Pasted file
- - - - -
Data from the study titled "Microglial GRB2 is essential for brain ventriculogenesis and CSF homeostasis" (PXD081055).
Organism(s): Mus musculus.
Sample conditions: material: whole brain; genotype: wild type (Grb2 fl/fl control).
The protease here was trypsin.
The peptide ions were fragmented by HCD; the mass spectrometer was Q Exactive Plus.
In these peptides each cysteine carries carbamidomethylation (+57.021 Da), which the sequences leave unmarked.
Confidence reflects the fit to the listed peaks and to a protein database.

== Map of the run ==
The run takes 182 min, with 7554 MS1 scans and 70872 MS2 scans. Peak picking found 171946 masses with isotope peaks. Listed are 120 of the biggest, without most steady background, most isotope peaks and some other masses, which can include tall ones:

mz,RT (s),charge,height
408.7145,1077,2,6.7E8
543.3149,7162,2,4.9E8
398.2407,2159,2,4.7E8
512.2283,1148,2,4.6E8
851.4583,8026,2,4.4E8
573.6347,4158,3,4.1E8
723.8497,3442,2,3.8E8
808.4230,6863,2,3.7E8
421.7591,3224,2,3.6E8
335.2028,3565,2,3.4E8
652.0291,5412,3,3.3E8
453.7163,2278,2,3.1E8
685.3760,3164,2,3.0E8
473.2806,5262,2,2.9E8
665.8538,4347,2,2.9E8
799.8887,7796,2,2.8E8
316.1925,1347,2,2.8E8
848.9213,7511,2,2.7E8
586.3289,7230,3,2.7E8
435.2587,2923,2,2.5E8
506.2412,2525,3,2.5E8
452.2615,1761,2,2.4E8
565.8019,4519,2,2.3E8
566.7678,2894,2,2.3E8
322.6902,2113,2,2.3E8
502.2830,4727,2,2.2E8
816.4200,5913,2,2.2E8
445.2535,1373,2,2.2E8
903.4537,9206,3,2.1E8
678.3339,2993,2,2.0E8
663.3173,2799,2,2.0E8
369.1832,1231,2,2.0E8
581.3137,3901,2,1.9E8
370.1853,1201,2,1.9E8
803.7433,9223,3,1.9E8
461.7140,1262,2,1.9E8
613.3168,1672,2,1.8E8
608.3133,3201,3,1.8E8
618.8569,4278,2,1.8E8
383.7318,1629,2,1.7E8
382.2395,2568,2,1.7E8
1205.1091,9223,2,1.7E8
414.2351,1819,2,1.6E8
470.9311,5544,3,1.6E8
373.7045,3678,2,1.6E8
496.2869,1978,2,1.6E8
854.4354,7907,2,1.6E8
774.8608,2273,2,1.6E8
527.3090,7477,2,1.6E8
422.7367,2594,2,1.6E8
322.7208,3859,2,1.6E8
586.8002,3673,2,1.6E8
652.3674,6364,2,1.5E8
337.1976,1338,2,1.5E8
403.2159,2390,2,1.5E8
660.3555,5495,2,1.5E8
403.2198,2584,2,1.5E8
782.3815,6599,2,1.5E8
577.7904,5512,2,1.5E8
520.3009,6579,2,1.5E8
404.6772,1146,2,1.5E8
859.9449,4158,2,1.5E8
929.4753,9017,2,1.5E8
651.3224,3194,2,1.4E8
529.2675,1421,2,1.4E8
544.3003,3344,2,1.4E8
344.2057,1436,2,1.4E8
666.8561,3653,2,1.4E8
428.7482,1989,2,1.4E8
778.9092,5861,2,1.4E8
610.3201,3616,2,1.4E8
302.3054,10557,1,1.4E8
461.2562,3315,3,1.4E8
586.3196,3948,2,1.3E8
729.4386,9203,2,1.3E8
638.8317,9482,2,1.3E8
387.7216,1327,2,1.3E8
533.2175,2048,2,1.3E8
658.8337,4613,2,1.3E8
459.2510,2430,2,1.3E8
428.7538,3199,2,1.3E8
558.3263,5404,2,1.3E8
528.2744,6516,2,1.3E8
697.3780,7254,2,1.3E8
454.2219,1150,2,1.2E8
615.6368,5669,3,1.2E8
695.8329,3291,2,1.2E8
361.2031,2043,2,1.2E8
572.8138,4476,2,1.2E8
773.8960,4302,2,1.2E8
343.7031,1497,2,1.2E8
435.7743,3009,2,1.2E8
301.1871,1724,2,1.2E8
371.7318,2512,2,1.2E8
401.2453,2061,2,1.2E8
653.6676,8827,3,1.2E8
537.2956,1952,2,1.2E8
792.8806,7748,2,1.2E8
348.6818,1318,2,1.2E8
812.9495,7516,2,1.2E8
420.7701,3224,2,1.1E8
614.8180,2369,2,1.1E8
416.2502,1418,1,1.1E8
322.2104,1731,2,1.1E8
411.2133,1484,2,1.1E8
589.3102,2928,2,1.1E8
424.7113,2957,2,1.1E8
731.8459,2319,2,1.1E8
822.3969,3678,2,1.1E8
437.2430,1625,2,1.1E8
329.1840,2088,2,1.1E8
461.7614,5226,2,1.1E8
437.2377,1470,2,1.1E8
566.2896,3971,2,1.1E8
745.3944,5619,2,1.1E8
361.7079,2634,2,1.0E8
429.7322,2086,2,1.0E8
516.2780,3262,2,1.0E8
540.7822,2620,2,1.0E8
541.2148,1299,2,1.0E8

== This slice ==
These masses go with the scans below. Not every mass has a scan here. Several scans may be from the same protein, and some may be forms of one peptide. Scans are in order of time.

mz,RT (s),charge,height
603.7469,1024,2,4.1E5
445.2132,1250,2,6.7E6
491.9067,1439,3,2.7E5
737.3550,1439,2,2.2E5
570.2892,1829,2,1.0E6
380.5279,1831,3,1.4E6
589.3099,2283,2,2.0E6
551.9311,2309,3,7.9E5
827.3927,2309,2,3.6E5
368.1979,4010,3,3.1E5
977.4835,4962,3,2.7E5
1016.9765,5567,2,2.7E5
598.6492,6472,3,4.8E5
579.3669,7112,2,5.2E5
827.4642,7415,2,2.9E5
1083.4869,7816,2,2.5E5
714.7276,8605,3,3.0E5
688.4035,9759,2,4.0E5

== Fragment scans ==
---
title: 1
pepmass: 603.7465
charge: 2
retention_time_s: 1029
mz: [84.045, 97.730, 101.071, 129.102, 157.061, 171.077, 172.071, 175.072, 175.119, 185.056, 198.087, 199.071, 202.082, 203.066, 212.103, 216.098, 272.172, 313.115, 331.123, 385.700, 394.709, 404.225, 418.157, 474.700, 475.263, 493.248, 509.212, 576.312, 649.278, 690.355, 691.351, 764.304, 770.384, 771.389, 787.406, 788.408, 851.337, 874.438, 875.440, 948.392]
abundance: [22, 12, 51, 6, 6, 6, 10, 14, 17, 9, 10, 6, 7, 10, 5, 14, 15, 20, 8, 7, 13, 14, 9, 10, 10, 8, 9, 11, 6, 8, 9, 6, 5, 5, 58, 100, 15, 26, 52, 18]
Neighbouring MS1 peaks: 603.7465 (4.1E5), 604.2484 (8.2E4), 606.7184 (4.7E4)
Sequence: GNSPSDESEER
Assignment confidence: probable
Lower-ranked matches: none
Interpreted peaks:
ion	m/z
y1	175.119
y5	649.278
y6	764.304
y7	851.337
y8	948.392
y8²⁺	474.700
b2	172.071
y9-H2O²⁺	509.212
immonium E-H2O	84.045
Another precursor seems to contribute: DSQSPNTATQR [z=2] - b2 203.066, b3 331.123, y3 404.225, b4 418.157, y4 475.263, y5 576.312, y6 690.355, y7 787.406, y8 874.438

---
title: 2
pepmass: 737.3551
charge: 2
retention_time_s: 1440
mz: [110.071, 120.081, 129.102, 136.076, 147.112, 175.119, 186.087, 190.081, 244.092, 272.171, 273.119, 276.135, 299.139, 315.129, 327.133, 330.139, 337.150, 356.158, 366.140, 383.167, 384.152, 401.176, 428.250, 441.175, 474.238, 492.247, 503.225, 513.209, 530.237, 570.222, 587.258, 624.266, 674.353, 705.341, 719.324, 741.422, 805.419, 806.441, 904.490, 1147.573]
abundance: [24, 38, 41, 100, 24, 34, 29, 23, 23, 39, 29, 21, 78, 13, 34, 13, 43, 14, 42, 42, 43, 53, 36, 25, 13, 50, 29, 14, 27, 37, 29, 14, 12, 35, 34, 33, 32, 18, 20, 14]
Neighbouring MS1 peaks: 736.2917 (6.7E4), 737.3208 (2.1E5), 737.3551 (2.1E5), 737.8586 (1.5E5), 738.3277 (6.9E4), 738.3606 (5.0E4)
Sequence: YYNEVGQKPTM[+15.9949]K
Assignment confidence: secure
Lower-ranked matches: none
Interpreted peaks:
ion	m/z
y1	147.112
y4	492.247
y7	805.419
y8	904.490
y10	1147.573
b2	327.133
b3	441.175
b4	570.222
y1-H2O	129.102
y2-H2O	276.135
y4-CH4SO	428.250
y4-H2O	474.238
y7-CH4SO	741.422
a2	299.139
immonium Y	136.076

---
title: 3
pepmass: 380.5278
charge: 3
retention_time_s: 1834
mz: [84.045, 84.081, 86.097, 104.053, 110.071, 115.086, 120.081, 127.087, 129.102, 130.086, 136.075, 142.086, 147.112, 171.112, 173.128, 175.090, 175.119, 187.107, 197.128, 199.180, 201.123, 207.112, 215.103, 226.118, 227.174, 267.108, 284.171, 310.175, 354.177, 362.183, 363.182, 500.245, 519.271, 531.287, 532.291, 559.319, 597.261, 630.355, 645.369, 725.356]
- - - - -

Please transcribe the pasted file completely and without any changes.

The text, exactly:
Data from the study titled "Microglial GRB2 is essential for brain ventriculogenesis and CSF homeostasis" (PXD081055).
Organism(s): Mus musculus.
Sample conditions: material: whole brain; genotype: wild type (Grb2 fl/fl control).
The protease here was trypsin.
The peptide ions were fragmented by HCD; the mass spectrometer was Q Exactive Plus.
In these peptides each cysteine carries carbamidomethylation (+57.021 Da), which the sequences leave unmarked.
Confidence reflects the fit to the listed peaks and to a protein database.

== Map of the run ==
The run takes 182 min, with 7554 MS1 scans and 70872 MS2 scans. Peak picking found 171946 masses with isotope peaks. Listed are 120 of the biggest, without most steady background, most isotope peaks and some other masses, which can include tall ones:

mz,RT (s),charge,height
408.7145,1077,2,6.7E8
543.3149,7162,2,4.9E8
398.2407,2159,2,4.7E8
512.2283,1148,2,4.6E8
851.4583,8026,2,4.4E8
573.6347,4158,3,4.1E8
723.8497,3442,2,3.8E8
808.4230,6863,2,3.7E8
421.7591,3224,2,3.6E8
335.2028,3565,2,3.4E8
652.0291,5412,3,3.3E8
453.7163,2278,2,3.1E8
685.3760,3164,2,3.0E8
473.2806,5262,2,2.9E8
665.8538,4347,2,2.9E8
799.8887,7796,2,2.8E8
316.1925,1347,2,2.8E8
848.9213,7511,2,2.7E8
586.3289,7230,3,2.7E8
435.2587,2923,2,2.5E8
506.2412,2525,3,2.5E8
452.2615,1761,2,2.4E8
565.8019,4519,2,2.3E8
566.7678,2894,2,2.3E8
322.6902,2113,2,2.3E8
502.2830,4727,2,2.2E8
816.4200,5913,2,2.2E8
445.2535,1373,2,2.2E8
903.4537,9206,3,2.1E8
678.3339,2993,2,2.0E8
663.3173,2799,2,2.0E8
369.1832,1231,2,2.0E8
581.3137,3901,2,1.9E8
370.1853,1201,2,1.9E8
803.7433,9223,3,1.9E8
461.7140,1262,2,1.9E8
613.3168,1672,2,1.8E8
608.3133,3201,3,1.8E8
618.8569,4278,2,1.8E8
383.7318,1629,2,1.7E8
382.2395,2568,2,1.7E8
1205.1091,9223,2,1.7E8
414.2351,1819,2,1.6E8
470.9311,5544,3,1.6E8
373.7045,3678,2,1.6E8
496.2869,1978,2,1.6E8
854.4354,7907,2,1.6E8
774.8608,2273,2,1.6E8
527.3090,7477,2,1.6E8
422.7367,2594,2,1.6E8
322.7208,3859,2,1.6E8
586.8002,3673,2,1.6E8
652.3674,6364,2,1.5E8
337.1976,1338,2,1.5E8
403.2159,2390,2,1.5E8
660.3555,5495,2,1.5E8
403.2198,2584,2,1.5E8
782.3815,6599,2,1.5E8
577.7904,5512,2,1.5E8
520.3009,6579,2,1.5E8
404.6772,1146,2,1.5E8
859.9449,4158,2,1.5E8
929.4753,9017,2,1.5E8
651.3224,3194,2,1.4E8
529.2675,1421,2,1.4E8
544.3003,3344,2,1.4E8
344.2057,1436,2,1.4E8
666.8561,3653,2,1.4E8
428.7482,1989,2,1.4E8
778.9092,5861,2,1.4E8
610.3201,3616,2,1.4E8
302.3054,10557,1,1.4E8
461.2562,3315,3,1.4E8
586.3196,3948,2,1.3E8
729.4386,9203,2,1.3E8
638.8317,9482,2,1.3E8
387.7216,1327,2,1.3E8
533.2175,2048,2,1.3E8
658.8337,4613,2,1.3E8
459.2510,2430,2,1.3E8
428.7538,3199,2,1.3E8
558.3263,5404,2,1.3E8
528.2744,6516,2,1.3E8
697.3780,7254,2,1.3E8
454.2219,1150,2,1.2E8
615.6368,5669,3,1.2E8
695.8329,3291,2,1.2E8
361.2031,2043,2,1.2E8
572.8138,4476,2,1.2E8
773.8960,4302,2,1.2E8
343.7031,1497,2,1.2E8
435.7743,3009,2,1.2E8
301.1871,1724,2,1.2E8
371.7318,2512,2,1.2E8
401.2453,2061,2,1.2E8
653.6676,8827,3,1.2E8
537.2956,1952,2,1.2E8
792.8806,7748,2,1.2E8
348.6818,1318,2,1.2E8
812.9495,7516,2,1.2E8
420.7701,3224,2,1.1E8
614.8180,2369,2,1.1E8
416.2502,1418,1,1.1E8
322.2104,1731,2,1.1E8
411.2133,1484,2,1.1E8
589.3102,2928,2,1.1E8
424.7113,2957,2,1.1E8
731.8459,2319,2,1.1E8
822.3969,3678,2,1.1E8
437.2430,1625,2,1.1E8
329.1840,2088,2,1.1E8
461.7614,5226,2,1.1E8
437.2377,1470,2,1.1E8
566.2896,3971,2,1.1E8
745.3944,5619,2,1.1E8
361.7079,2634,2,1.0E8
429.7322,2086,2,1.0E8
516.2780,3262,2,1.0E8
540.7822,2620,2,1.0E8
541.2148,1299,2,1.0E8

== This slice ==
These masses go with the scans below. Not every mass has a scan here. Several scans may be from the same protein, and some may be forms of one peptide. Scans are in order of time.

mz,RT (s),charge,height
603.7469,1024,2,4.1E5
445.2132,1250,2,6.7E6
491.9067,1439,3,2.7E5
737.3550,1439,2,2.2E5
570.2892,1829,2,1.0E6
380.5279,1831,3,1.4E6
589.3099,2283,2,2.0E6
551.9311,2309,3,7.9E5
827.3927,2309,2,3.6E5
368.1979,4010,3,3.1E5
977.4835,4962,3,2.7E5
1016.9765,5567,2,2.7E5
598.6492,6472,3,4.8E5
579.3669,7112,2,5.2E5
827.4642,7415,2,2.9E5
1083.4869,7816,2,2.5E5
714.7276,8605,3,3.0E5
688.4035,9759,2,4.0E5

== Fragment scans ==
---
title: 1
pepmass: 603.7465
charge: 2
retention_time_s: 1029
mz: [84.045, 97.730, 101.071, 129.102, 157.061, 171.077, 172.071, 175.072, 175.119, 185.056, 198.087, 199.071, 202.082, 203.066, 212.103, 216.098, 272.172, 313.115, 331.123, 385.700, 394.709, 404.225, 418.157, 474.700, 475.263, 493.248, 509.212, 576.312, 649.278, 690.355, 691.351, 764.304, 770.384, 771.389, 787.406, 788.408, 851.337, 874.438, 875.440, 948.392]
abundance: [22, 12, 51, 6, 6, 6, 10, 14, 17, 9, 10, 6, 7, 10, 5, 14, 15, 20, 8, 7, 13, 14, 9, 10, 10, 8, 9, 11, 6, 8, 9, 6, 5, 5, 58, 100, 15, 26, 52, 18]
Neighbouring MS1 peaks: 603.7465 (4.1E5), 604.2484 (8.2E4), 606.7184 (4.7E4)
Sequence: GNSPSDESEER
Assignment confidence: probable
Lower-ranked matches: none
Interpreted peaks:
ion	m/z
y1	175.119
y5	649.278
y6	764.304
y7	851.337
y8	948.392
y8²⁺	474.700
b2	172.071
y9-H2O²⁺	509.212
immonium E-H2O	84.045
Another precursor seems to contribute: DSQSPNTATQR [z=2] - b2 203.066, b3 331.123, y3 404.225, b4 418.157, y4 475.263, y5 576.312, y6 690.355, y7 787.406, y8 874.438

---
title: 2
pepmass: 737.3551
charge: 2
retention_time_s: 1440
mz: [110.071, 120.081, 129.102, 136.076, 147.112, 175.119, 186.087, 190.081, 244.092, 272.171, 273.119, 276.135, 299.139, 315.129, 327.133, 330.139, 337.150, 356.158, 366.140, 383.167, 384.152, 401.176, 428.250, 441.175, 474.238, 492.247, 503.225, 513.209, 530.237, 570.222, 587.258, 624.266, 674.353, 705.341, 719.324, 741.422, 805.419, 806.441, 904.490, 1147.573]
abundance: [24, 38, 41, 100, 24, 34, 29, 23, 23, 39, 29, 21, 78, 13, 34, 13, 43, 14, 42, 42, 43, 53, 36, 25, 13, 50, 29, 14, 27, 37, 29, 14, 12, 35, 34, 33, 32, 18, 20, 14]
Neighbouring MS1 peaks: 736.2917 (6.7E4), 737.3208 (2.1E5), 737.3551 (2.1E5), 737.8586 (1.5E5), 738.3277 (6.9E4), 738.3606 (5.0E4)
Sequence: YYNEVGQKPTM[+15.9949]K
Assignment confidence: secure
Lower-ranked matches: none
Interpreted peaks:
ion	m/z
y1	147.112
y4	492.247
y7	805.419
y8	904.490
y10	1147.573
b2	327.133
b3	441.175
b4	570.222
y1-H2O	129.102
y2-H2O	276.135
y4-CH4SO	428.250
y4-H2O	474.238
y7-CH4SO	741.422
a2	299.139
immonium Y	136.076

---
title: 3
pepmass: 380.5278
charge: 3
retention_time_s: 1834
mz: [84.045, 84.081, 86.097, 104.053, 110.071, 115.086, 120.081, 127.087, 129.102, 130.086, 136.075, 142.086, 147.112, 171.112, 173.128, 175.090, 175.119, 187.107, 197.128, 199.180, 201.123, 207.112, 215.103, 226.118, 227.174, 267.108, 284.171, 310.175, 354.177, 362.183, 363.182, 500.245, 519.271, 531.287, 532.291, 559.319, 597.261, 630.355, 645.369, 725.356]